Defence[edit]

The Defence (equivalent to an Answer) must state which allegations of the Particulars of Claim are admitted, which allegations are denied, and which allegations the defendant is unable to admit or deny, but which the claimant is required to prove.[7] A defendant must give reasons for any denial, and must put forward his or her own version of events if different from the claimant's version.[8] The Rules do not speak to affirmative defences (save that CPR PD 16 paragraph 13.1 requires the defendant to give details of the expiry of any limitation period relied on), but a concise statement of any facts relied on in support of any affirmative defence should be included in the Defence.

The claimant may, but need not, respond to the Defence by means of a Reply. Further statements of case following a Reply are possible, but require the court's permission.[9]

Counterclaim[edit]

Counterclaims, claims for contribution or indemnity against another party, and third party claims (collectively referred to as 'additional claims') are governed by CPR Part 20.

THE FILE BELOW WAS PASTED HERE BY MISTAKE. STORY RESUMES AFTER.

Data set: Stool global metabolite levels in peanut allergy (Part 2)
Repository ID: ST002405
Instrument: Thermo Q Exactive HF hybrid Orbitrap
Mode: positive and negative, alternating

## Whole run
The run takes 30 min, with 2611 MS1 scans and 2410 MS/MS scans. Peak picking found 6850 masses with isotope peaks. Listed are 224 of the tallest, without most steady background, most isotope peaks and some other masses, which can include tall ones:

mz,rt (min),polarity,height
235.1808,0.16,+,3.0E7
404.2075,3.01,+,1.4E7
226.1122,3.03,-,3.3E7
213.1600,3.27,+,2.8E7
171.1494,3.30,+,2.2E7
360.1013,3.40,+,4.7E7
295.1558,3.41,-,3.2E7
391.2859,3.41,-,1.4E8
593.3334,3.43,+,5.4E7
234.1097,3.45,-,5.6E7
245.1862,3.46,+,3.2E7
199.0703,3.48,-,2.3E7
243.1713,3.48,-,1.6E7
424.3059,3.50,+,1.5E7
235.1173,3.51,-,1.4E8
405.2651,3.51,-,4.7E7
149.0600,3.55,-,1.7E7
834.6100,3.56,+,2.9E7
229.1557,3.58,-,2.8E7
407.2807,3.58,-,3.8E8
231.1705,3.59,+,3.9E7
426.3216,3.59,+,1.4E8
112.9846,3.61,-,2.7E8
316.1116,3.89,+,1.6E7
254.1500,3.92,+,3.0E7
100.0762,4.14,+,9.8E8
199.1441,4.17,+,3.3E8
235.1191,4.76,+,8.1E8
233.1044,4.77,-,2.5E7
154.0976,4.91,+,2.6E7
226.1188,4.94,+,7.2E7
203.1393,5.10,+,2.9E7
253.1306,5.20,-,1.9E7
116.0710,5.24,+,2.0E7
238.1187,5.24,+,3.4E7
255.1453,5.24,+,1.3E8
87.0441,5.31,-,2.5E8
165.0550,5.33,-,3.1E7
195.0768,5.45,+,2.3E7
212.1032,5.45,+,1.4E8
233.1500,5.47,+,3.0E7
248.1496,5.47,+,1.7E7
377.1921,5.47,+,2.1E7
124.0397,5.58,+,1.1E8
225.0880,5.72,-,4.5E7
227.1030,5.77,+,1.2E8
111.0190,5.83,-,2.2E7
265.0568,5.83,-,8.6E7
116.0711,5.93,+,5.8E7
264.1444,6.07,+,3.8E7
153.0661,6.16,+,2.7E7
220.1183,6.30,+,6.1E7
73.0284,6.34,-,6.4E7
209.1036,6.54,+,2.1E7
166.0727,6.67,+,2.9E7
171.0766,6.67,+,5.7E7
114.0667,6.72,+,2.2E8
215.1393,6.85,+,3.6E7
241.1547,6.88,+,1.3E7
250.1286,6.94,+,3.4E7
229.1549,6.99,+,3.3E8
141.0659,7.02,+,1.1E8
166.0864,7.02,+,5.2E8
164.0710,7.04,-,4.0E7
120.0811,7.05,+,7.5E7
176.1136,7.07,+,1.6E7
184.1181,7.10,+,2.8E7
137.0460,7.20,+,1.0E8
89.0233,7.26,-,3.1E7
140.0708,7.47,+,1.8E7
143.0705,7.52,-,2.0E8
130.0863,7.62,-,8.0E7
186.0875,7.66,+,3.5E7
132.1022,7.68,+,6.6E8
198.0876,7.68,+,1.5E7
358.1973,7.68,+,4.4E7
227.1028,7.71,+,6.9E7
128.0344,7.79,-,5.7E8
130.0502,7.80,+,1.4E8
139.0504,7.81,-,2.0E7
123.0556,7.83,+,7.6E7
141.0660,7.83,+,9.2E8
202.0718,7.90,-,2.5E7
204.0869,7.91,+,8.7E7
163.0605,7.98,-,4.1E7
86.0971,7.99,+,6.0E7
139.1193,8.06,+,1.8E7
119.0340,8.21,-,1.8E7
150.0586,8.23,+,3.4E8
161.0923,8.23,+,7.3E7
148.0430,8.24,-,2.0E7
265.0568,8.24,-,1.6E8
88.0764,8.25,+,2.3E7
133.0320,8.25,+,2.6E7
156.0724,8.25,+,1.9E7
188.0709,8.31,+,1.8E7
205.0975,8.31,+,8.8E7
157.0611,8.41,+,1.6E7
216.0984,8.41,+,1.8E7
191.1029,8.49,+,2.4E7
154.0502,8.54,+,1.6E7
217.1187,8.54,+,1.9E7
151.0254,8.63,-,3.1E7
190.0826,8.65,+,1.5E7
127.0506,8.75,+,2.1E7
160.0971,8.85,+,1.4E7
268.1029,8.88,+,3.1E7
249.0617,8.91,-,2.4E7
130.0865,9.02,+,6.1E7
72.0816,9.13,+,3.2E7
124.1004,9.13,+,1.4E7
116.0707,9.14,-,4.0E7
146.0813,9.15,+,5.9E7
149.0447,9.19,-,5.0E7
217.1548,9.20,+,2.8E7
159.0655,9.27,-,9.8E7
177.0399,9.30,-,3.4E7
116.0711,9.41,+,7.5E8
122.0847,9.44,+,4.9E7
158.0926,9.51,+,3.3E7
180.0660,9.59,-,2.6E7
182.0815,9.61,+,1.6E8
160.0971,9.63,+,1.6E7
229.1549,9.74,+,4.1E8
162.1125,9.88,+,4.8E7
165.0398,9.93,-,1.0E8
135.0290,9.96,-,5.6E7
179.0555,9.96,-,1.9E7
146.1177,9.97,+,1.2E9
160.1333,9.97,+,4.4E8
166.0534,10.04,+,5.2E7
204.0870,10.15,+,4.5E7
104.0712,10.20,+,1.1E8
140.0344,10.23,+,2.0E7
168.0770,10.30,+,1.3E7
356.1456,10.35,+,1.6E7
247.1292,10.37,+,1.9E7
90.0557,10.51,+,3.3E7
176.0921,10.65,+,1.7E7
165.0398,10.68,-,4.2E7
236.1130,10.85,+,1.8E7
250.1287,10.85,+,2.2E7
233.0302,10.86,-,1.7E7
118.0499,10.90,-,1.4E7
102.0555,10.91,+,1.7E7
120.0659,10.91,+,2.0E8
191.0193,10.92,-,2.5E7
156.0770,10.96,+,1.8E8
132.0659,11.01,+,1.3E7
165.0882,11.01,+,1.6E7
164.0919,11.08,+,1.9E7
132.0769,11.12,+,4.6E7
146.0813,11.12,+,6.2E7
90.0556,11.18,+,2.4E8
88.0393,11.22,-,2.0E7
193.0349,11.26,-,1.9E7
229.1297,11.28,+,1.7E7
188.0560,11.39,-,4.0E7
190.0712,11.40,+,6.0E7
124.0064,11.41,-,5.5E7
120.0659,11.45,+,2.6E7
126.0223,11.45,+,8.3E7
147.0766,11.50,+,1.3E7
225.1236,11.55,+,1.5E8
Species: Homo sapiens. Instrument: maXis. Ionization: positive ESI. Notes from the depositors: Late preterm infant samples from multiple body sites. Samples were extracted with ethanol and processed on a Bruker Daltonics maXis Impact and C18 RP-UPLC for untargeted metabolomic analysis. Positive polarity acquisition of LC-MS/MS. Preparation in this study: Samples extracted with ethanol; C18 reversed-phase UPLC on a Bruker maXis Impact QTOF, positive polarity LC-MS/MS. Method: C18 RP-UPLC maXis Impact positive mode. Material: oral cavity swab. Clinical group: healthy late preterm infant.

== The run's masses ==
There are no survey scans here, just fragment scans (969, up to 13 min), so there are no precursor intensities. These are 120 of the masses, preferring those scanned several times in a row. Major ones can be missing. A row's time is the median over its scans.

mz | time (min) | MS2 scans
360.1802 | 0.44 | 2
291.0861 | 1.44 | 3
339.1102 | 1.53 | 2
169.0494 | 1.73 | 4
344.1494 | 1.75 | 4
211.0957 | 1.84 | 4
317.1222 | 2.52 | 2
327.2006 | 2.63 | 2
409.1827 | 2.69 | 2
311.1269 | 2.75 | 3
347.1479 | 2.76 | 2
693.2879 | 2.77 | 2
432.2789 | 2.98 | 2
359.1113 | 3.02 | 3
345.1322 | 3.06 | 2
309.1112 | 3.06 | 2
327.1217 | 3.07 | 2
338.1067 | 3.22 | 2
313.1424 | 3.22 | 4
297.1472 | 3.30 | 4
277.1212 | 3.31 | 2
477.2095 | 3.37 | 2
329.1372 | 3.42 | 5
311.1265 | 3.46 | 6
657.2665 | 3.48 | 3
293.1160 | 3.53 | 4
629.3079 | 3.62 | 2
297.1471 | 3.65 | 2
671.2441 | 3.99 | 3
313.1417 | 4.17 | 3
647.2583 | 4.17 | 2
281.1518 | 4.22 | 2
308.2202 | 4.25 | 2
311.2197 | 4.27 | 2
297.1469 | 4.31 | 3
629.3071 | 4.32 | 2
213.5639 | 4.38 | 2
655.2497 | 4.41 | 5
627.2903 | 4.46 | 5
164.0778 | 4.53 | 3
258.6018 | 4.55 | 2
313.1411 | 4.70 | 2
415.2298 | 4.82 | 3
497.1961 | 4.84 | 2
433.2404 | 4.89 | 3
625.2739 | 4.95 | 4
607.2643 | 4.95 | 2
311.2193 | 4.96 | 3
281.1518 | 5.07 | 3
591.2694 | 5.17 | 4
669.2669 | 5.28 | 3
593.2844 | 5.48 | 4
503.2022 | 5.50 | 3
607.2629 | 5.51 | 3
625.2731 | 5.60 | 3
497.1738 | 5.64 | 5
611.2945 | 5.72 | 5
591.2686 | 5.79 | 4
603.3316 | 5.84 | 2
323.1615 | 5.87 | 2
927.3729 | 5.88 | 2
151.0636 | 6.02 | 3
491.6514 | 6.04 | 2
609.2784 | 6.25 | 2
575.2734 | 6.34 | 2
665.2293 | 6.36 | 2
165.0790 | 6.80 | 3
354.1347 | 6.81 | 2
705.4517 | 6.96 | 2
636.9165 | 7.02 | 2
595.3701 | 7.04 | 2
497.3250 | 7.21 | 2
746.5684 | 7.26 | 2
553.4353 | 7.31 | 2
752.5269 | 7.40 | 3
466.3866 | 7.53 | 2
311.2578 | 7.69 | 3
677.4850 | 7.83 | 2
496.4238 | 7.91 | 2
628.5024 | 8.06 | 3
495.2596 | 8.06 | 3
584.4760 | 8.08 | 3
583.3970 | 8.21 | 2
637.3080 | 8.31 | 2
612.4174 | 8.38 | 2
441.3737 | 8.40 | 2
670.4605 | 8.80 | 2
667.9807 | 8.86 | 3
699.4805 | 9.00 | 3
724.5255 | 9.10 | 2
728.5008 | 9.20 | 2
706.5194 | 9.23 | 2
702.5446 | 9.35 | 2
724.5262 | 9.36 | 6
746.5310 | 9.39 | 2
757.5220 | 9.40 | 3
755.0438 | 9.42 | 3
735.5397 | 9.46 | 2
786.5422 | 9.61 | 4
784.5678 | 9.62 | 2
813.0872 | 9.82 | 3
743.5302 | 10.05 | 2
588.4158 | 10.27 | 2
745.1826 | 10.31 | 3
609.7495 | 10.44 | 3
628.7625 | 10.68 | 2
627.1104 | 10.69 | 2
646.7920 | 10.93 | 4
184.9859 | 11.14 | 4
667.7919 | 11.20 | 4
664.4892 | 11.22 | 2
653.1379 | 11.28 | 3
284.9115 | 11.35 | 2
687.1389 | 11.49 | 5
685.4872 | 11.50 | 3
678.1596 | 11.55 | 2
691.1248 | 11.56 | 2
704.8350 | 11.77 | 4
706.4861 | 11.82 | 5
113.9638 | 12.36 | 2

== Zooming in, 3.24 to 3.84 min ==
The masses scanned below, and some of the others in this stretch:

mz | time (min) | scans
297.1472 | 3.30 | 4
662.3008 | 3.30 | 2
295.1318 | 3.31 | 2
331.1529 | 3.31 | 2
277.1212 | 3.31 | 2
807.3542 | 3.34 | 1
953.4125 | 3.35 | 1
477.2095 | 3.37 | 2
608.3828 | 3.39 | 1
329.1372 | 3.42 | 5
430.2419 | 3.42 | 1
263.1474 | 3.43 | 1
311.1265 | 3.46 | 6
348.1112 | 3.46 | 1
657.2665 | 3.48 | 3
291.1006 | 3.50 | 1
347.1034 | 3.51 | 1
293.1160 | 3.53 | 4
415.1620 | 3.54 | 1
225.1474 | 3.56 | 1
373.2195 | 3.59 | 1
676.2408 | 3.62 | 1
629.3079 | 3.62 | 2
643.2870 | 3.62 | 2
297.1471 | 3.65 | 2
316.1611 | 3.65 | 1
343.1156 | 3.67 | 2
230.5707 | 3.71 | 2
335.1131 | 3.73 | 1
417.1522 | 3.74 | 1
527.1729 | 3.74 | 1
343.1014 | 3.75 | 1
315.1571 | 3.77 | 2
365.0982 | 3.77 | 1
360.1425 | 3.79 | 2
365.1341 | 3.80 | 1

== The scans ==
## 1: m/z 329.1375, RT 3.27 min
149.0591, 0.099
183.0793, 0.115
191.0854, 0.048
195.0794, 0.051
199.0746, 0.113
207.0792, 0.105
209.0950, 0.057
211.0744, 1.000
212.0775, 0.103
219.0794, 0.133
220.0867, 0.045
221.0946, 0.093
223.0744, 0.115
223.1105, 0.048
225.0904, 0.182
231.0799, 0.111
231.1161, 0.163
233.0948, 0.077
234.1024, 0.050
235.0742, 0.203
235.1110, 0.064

A counterclaim should normally be included in the same document ('Defence and Counterclaim') as the defence and should follow on from it.[10] The claimant's defence to the counterclaim should be included in the same document ('Reply and Defence to Counterclaim') as the reply and shouldfollow on from the reply.[11] A claim for contribution or indemnity against another party is made by serving and filing a notice containing a statement of the nature and grounds of the claim.[12]

Third-party claim[edit]

A third-party claim is made by issuing and serving a third-party claim form (equivalent to a Summons), together with particulars of the third party claim.[13]

An additional claim is treated as a normal claim unless Part 20 otherwise provides, so the rules on contents of claim forms, Particulars of Claim, Defences and Replies apply accordingly,[14] although the title of the statement of case should be modified to make clear who is pleading, and which statement of case, if any, is being responded to.

Amendment of statements of case[edit]

Amendment of statements of case is governed by CPR Part 17, and requests for information about statements of case are governed by CPR Part 18.

References[edit]

  1. ^ PD 16.2 (5) and PD 16.3 (7)
  2. ^ CPR PD 16, paragraph 13.3
  3. ^ CPR 22.1(1)(a)
  4. ^ CPR 32.14(1)
  5. ^ CPR 16.2(1)(a), (b)
  6. ^ CPR 16.4(1)
  7. ^ CPR 16.5(1)
  8. ^ CPR 16.5(2)
  9. ^ CPR 15.9
  10. ^ CPR PD 20 paragraph 6.1
  11. ^ CPR PD 20 paragraph 6.2
  12. ^ CPR 20.6
  13. ^ CPR 20.7
  14. ^ CPR 20.3(1)